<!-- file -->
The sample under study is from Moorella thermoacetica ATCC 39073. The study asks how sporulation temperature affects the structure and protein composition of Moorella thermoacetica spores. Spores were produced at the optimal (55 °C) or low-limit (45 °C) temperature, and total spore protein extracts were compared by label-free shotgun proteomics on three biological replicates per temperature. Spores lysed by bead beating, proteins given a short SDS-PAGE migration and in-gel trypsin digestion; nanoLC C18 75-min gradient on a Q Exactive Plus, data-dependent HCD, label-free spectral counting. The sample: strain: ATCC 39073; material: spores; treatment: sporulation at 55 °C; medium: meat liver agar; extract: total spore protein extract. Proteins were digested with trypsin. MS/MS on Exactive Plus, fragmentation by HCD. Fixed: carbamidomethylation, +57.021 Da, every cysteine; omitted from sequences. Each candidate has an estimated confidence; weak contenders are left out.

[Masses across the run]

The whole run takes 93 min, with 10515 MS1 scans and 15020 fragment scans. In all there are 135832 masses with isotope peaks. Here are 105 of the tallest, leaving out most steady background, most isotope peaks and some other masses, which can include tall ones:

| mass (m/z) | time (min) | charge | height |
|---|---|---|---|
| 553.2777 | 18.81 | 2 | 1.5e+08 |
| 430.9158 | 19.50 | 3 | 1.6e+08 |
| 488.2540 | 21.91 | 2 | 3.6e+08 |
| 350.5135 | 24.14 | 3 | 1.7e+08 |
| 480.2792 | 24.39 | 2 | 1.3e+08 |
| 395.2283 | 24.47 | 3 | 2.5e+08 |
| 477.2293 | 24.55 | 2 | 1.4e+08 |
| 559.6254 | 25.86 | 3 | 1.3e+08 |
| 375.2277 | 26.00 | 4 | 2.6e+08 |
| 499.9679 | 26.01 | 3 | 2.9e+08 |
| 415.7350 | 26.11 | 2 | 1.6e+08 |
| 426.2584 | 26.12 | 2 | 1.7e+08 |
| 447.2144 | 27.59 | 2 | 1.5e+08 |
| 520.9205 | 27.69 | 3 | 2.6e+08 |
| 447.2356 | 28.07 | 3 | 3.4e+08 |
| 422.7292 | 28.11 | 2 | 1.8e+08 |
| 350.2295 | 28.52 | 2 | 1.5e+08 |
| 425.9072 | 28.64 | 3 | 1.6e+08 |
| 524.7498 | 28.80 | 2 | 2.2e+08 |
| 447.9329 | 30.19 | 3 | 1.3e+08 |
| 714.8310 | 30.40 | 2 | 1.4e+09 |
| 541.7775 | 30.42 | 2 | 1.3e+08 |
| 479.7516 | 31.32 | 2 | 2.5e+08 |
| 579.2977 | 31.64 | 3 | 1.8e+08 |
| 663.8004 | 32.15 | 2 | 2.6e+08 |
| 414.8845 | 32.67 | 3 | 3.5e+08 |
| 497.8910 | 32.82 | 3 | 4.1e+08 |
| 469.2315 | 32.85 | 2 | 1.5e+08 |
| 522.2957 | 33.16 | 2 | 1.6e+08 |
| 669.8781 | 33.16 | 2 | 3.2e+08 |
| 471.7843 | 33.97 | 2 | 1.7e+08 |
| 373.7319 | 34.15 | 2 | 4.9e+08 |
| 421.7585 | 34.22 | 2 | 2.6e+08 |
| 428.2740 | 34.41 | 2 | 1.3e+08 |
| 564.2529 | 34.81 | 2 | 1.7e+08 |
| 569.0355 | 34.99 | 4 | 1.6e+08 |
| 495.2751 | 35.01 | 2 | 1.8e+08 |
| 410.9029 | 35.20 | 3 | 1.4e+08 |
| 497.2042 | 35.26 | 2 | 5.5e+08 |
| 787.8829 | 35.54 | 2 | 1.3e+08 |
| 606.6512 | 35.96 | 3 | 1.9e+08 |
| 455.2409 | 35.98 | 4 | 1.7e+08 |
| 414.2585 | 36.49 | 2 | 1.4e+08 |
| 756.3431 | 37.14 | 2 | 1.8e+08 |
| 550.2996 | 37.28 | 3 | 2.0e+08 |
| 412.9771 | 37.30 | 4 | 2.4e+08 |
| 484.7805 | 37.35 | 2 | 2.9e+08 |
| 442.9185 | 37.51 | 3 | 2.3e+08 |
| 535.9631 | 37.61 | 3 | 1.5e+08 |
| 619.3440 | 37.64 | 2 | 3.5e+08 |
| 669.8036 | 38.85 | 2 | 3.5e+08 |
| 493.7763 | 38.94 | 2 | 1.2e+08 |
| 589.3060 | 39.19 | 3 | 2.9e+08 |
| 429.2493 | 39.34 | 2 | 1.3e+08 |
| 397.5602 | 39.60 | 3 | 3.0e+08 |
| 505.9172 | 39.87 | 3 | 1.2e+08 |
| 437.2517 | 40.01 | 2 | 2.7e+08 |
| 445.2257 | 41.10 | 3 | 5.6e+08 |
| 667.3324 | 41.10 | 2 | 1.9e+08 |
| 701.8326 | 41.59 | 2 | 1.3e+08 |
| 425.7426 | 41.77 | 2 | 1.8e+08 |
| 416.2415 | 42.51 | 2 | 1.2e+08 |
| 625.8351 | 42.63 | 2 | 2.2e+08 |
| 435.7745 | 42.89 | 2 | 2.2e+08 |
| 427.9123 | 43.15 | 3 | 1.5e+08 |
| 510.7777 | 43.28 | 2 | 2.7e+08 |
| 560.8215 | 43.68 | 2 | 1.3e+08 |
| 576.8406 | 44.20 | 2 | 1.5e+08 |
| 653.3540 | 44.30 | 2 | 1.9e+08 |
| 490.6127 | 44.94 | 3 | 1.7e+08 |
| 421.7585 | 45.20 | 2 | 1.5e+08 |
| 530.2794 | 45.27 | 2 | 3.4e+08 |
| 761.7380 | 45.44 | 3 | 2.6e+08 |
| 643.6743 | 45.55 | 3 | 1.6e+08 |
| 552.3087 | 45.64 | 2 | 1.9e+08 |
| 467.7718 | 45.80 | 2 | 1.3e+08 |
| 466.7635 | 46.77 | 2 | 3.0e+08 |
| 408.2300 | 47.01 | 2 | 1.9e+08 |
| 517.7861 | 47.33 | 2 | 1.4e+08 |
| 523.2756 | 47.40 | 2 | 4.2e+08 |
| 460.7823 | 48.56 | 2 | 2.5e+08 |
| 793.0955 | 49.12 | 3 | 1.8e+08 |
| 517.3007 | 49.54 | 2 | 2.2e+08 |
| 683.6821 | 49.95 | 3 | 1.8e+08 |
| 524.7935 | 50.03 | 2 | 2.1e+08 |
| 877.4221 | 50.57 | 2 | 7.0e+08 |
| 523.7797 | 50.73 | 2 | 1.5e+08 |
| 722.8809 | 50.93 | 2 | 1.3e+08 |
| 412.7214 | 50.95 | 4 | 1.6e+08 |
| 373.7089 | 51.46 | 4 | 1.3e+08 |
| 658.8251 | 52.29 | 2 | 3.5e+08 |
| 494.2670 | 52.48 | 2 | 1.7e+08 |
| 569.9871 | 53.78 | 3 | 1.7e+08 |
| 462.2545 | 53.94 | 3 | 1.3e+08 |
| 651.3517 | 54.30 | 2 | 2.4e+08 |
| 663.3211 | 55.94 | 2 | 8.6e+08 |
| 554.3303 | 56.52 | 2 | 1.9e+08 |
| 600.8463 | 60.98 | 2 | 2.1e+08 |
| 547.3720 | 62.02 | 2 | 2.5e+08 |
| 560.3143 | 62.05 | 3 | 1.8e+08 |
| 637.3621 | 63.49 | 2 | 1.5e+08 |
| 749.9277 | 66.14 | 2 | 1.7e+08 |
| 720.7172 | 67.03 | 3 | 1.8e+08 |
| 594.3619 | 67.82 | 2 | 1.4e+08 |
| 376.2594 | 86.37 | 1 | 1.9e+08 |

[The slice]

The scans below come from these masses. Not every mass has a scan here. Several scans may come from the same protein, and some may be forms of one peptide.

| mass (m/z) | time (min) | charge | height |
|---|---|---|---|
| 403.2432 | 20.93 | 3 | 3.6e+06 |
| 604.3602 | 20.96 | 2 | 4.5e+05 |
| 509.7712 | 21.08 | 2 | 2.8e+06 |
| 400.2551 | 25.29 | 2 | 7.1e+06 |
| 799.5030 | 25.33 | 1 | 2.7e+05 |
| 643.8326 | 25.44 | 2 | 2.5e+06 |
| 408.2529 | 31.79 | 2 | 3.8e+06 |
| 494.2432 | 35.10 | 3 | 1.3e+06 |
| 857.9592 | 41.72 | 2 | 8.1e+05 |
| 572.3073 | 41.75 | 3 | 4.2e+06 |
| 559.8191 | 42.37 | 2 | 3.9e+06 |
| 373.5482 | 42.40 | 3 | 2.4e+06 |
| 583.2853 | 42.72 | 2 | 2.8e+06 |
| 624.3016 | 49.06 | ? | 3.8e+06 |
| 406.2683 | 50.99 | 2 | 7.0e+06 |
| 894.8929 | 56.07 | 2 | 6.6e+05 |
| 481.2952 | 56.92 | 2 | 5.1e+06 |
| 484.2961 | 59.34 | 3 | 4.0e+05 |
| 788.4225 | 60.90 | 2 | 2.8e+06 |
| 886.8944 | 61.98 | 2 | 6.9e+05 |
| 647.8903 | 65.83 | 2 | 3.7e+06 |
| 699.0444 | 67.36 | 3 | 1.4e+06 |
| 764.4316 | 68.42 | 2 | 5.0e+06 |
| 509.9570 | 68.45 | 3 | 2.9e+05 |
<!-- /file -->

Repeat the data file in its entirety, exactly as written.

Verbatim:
The sample under study is from Moorella thermoacetica ATCC 39073. The study asks how sporulation temperature affects the structure and protein composition of Moorella thermoacetica spores. Spores were produced at the optimal (55 °C) or low-limit (45 °C) temperature, and total spore protein extracts were compared by label-free shotgun proteomics on three biological replicates per temperature. Spores lysed by bead beating, proteins given a short SDS-PAGE migration and in-gel trypsin digestion; nanoLC C18 75-min gradient on a Q Exactive Plus, data-dependent HCD, label-free spectral counting. The sample: strain: ATCC 39073; material: spores; treatment: sporulation at 55 °C; medium: meat liver agar; extract: total spore protein extract. Proteins were digested with trypsin. MS/MS on Exactive Plus, fragmentation by HCD. Fixed: carbamidomethylation, +57.021 Da, every cysteine; omitted from sequences. Each candidate has an estimated confidence; weak contenders are left out.

[Masses across the run]

The whole run takes 93 min, with 10515 MS1 scans and 15020 fragment scans. In all there are 135832 masses with isotope peaks. Here are 105 of the tallest, leaving out most steady background, most isotope peaks and some other masses, which can include tall ones:

| mass (m/z) | time (min) | charge | height |
|---|---|---|---|
| 553.2777 | 18.81 | 2 | 1.5e+08 |
| 430.9158 | 19.50 | 3 | 1.6e+08 |
| 488.2540 | 21.91 | 2 | 3.6e+08 |
| 350.5135 | 24.14 | 3 | 1.7e+08 |
| 480.2792 | 24.39 | 2 | 1.3e+08 |
| 395.2283 | 24.47 | 3 | 2.5e+08 |
| 477.2293 | 24.55 | 2 | 1.4e+08 |
| 559.6254 | 25.86 | 3 | 1.3e+08 |
| 375.2277 | 26.00 | 4 | 2.6e+08 |
| 499.9679 | 26.01 | 3 | 2.9e+08 |
| 415.7350 | 26.11 | 2 | 1.6e+08 |
| 426.2584 | 26.12 | 2 | 1.7e+08 |
| 447.2144 | 27.59 | 2 | 1.5e+08 |
| 520.9205 | 27.69 | 3 | 2.6e+08 |
| 447.2356 | 28.07 | 3 | 3.4e+08 |
| 422.7292 | 28.11 | 2 | 1.8e+08 |
| 350.2295 | 28.52 | 2 | 1.5e+08 |
| 425.9072 | 28.64 | 3 | 1.6e+08 |
| 524.7498 | 28.80 | 2 | 2.2e+08 |
| 447.9329 | 30.19 | 3 | 1.3e+08 |
| 714.8310 | 30.40 | 2 | 1.4e+09 |
| 541.7775 | 30.42 | 2 | 1.3e+08 |
| 479.7516 | 31.32 | 2 | 2.5e+08 |
| 579.2977 | 31.64 | 3 | 1.8e+08 |
| 663.8004 | 32.15 | 2 | 2.6e+08 |
| 414.8845 | 32.67 | 3 | 3.5e+08 |
| 497.8910 | 32.82 | 3 | 4.1e+08 |
| 469.2315 | 32.85 | 2 | 1.5e+08 |
| 522.2957 | 33.16 | 2 | 1.6e+08 |
| 669.8781 | 33.16 | 2 | 3.2e+08 |
| 471.7843 | 33.97 | 2 | 1.7e+08 |
| 373.7319 | 34.15 | 2 | 4.9e+08 |
| 421.7585 | 34.22 | 2 | 2.6e+08 |
| 428.2740 | 34.41 | 2 | 1.3e+08 |
| 564.2529 | 34.81 | 2 | 1.7e+08 |
| 569.0355 | 34.99 | 4 | 1.6e+08 |
| 495.2751 | 35.01 | 2 | 1.8e+08 |
| 410.9029 | 35.20 | 3 | 1.4e+08 |
| 497.2042 | 35.26 | 2 | 5.5e+08 |
| 787.8829 | 35.54 | 2 | 1.3e+08 |
| 606.6512 | 35.96 | 3 | 1.9e+08 |
| 455.2409 | 35.98 | 4 | 1.7e+08 |
| 414.2585 | 36.49 | 2 | 1.4e+08 |
| 756.3431 | 37.14 | 2 | 1.8e+08 |
| 550.2996 | 37.28 | 3 | 2.0e+08 |
| 412.9771 | 37.30 | 4 | 2.4e+08 |
| 484.7805 | 37.35 | 2 | 2.9e+08 |
| 442.9185 | 37.51 | 3 | 2.3e+08 |
| 535.9631 | 37.61 | 3 | 1.5e+08 |
| 619.3440 | 37.64 | 2 | 3.5e+08 |
| 669.8036 | 38.85 | 2 | 3.5e+08 |
| 493.7763 | 38.94 | 2 | 1.2e+08 |
| 589.3060 | 39.19 | 3 | 2.9e+08 |
| 429.2493 | 39.34 | 2 | 1.3e+08 |
| 397.5602 | 39.60 | 3 | 3.0e+08 |
| 505.9172 | 39.87 | 3 | 1.2e+08 |
| 437.2517 | 40.01 | 2 | 2.7e+08 |
| 445.2257 | 41.10 | 3 | 5.6e+08 |
| 667.3324 | 41.10 | 2 | 1.9e+08 |
| 701.8326 | 41.59 | 2 | 1.3e+08 |
| 425.7426 | 41.77 | 2 | 1.8e+08 |
| 416.2415 | 42.51 | 2 | 1.2e+08 |
| 625.8351 | 42.63 | 2 | 2.2e+08 |
| 435.7745 | 42.89 | 2 | 2.2e+08 |
| 427.9123 | 43.15 | 3 | 1.5e+08 |
| 510.7777 | 43.28 | 2 | 2.7e+08 |
| 560.8215 | 43.68 | 2 | 1.3e+08 |
| 576.8406 | 44.20 | 2 | 1.5e+08 |
| 653.3540 | 44.30 | 2 | 1.9e+08 |
| 490.6127 | 44.94 | 3 | 1.7e+08 |
| 421.7585 | 45.20 | 2 | 1.5e+08 |
| 530.2794 | 45.27 | 2 | 3.4e+08 |
| 761.7380 | 45.44 | 3 | 2.6e+08 |
| 643.6743 | 45.55 | 3 | 1.6e+08 |
| 552.3087 | 45.64 | 2 | 1.9e+08 |
| 467.7718 | 45.80 | 2 | 1.3e+08 |
| 466.7635 | 46.77 | 2 | 3.0e+08 |
| 408.2300 | 47.01 | 2 | 1.9e+08 |
| 517.7861 | 47.33 | 2 | 1.4e+08 |
| 523.2756 | 47.40 | 2 | 4.2e+08 |
| 460.7823 | 48.56 | 2 | 2.5e+08 |
| 793.0955 | 49.12 | 3 | 1.8e+08 |
| 517.3007 | 49.54 | 2 | 2.2e+08 |
| 683.6821 | 49.95 | 3 | 1.8e+08 |
| 524.7935 | 50.03 | 2 | 2.1e+08 |
| 877.4221 | 50.57 | 2 | 7.0e+08 |
| 523.7797 | 50.73 | 2 | 1.5e+08 |
| 722.8809 | 50.93 | 2 | 1.3e+08 |
| 412.7214 | 50.95 | 4 | 1.6e+08 |
| 373.7089 | 51.46 | 4 | 1.3e+08 |
| 658.8251 | 52.29 | 2 | 3.5e+08 |
| 494.2670 | 52.48 | 2 | 1.7e+08 |
| 569.9871 | 53.78 | 3 | 1.7e+08 |
| 462.2545 | 53.94 | 3 | 1.3e+08 |
| 651.3517 | 54.30 | 2 | 2.4e+08 |
| 663.3211 | 55.94 | 2 | 8.6e+08 |
| 554.3303 | 56.52 | 2 | 1.9e+08 |
| 600.8463 | 60.98 | 2 | 2.1e+08 |
| 547.3720 | 62.02 | 2 | 2.5e+08 |
| 560.3143 | 62.05 | 3 | 1.8e+08 |
| 637.3621 | 63.49 | 2 | 1.5e+08 |
| 749.9277 | 66.14 | 2 | 1.7e+08 |
| 720.7172 | 67.03 | 3 | 1.8e+08 |
| 594.3619 | 67.82 | 2 | 1.4e+08 |
| 376.2594 | 86.37 | 1 | 1.9e+08 |

[The slice]

The scans below come from these masses. Not every mass has a scan here. Several scans may come from the same protein, and some may be forms of one peptide.

| mass (m/z) | time (min) | charge | height |
|---|---|---|---|
| 403.2432 | 20.93 | 3 | 3.6e+06 |
| 604.3602 | 20.96 | 2 | 4.5e+05 |
| 509.7712 | 21.08 | 2 | 2.8e+06 |
| 400.2551 | 25.29 | 2 | 7.1e+06 |
| 799.5030 | 25.33 | 1 | 2.7e+05 |
| 643.8326 | 25.44 | 2 | 2.5e+06 |
| 408.2529 | 31.79 | 2 | 3.8e+06 |
| 494.2432 | 35.10 | 3 | 1.3e+06 |
| 857.9592 | 41.72 | 2 | 8.1e+05 |
| 572.3073 | 41.75 | 3 | 4.2e+06 |
| 559.8191 | 42.37 | 2 | 3.9e+06 |
| 373.5482 | 42.40 | 3 | 2.4e+06 |
| 583.2853 | 42.72 | 2 | 2.8e+06 |
| 624.3016 | 49.06 | ? | 3.8e+06 |
| 406.2683 | 50.99 | 2 | 7.0e+06 |
| 894.8929 | 56.07 | 2 | 6.6e+05 |
| 481.2952 | 56.92 | 2 | 5.1e+06 |
| 484.2961 | 59.34 | 3 | 4.0e+05 |
| 788.4225 | 60.90 | 2 | 2.8e+06 |
| 886.8944 | 61.98 | 2 | 6.9e+05 |
| 647.8903 | 65.83 | 2 | 3.7e+06 |
| 699.0444 | 67.36 | 3 | 1.4e+06 |
| 764.4316 | 68.42 | 2 | 5.0e+06 |
| 509.9570 | 68.45 | 3 | 2.9e+05 |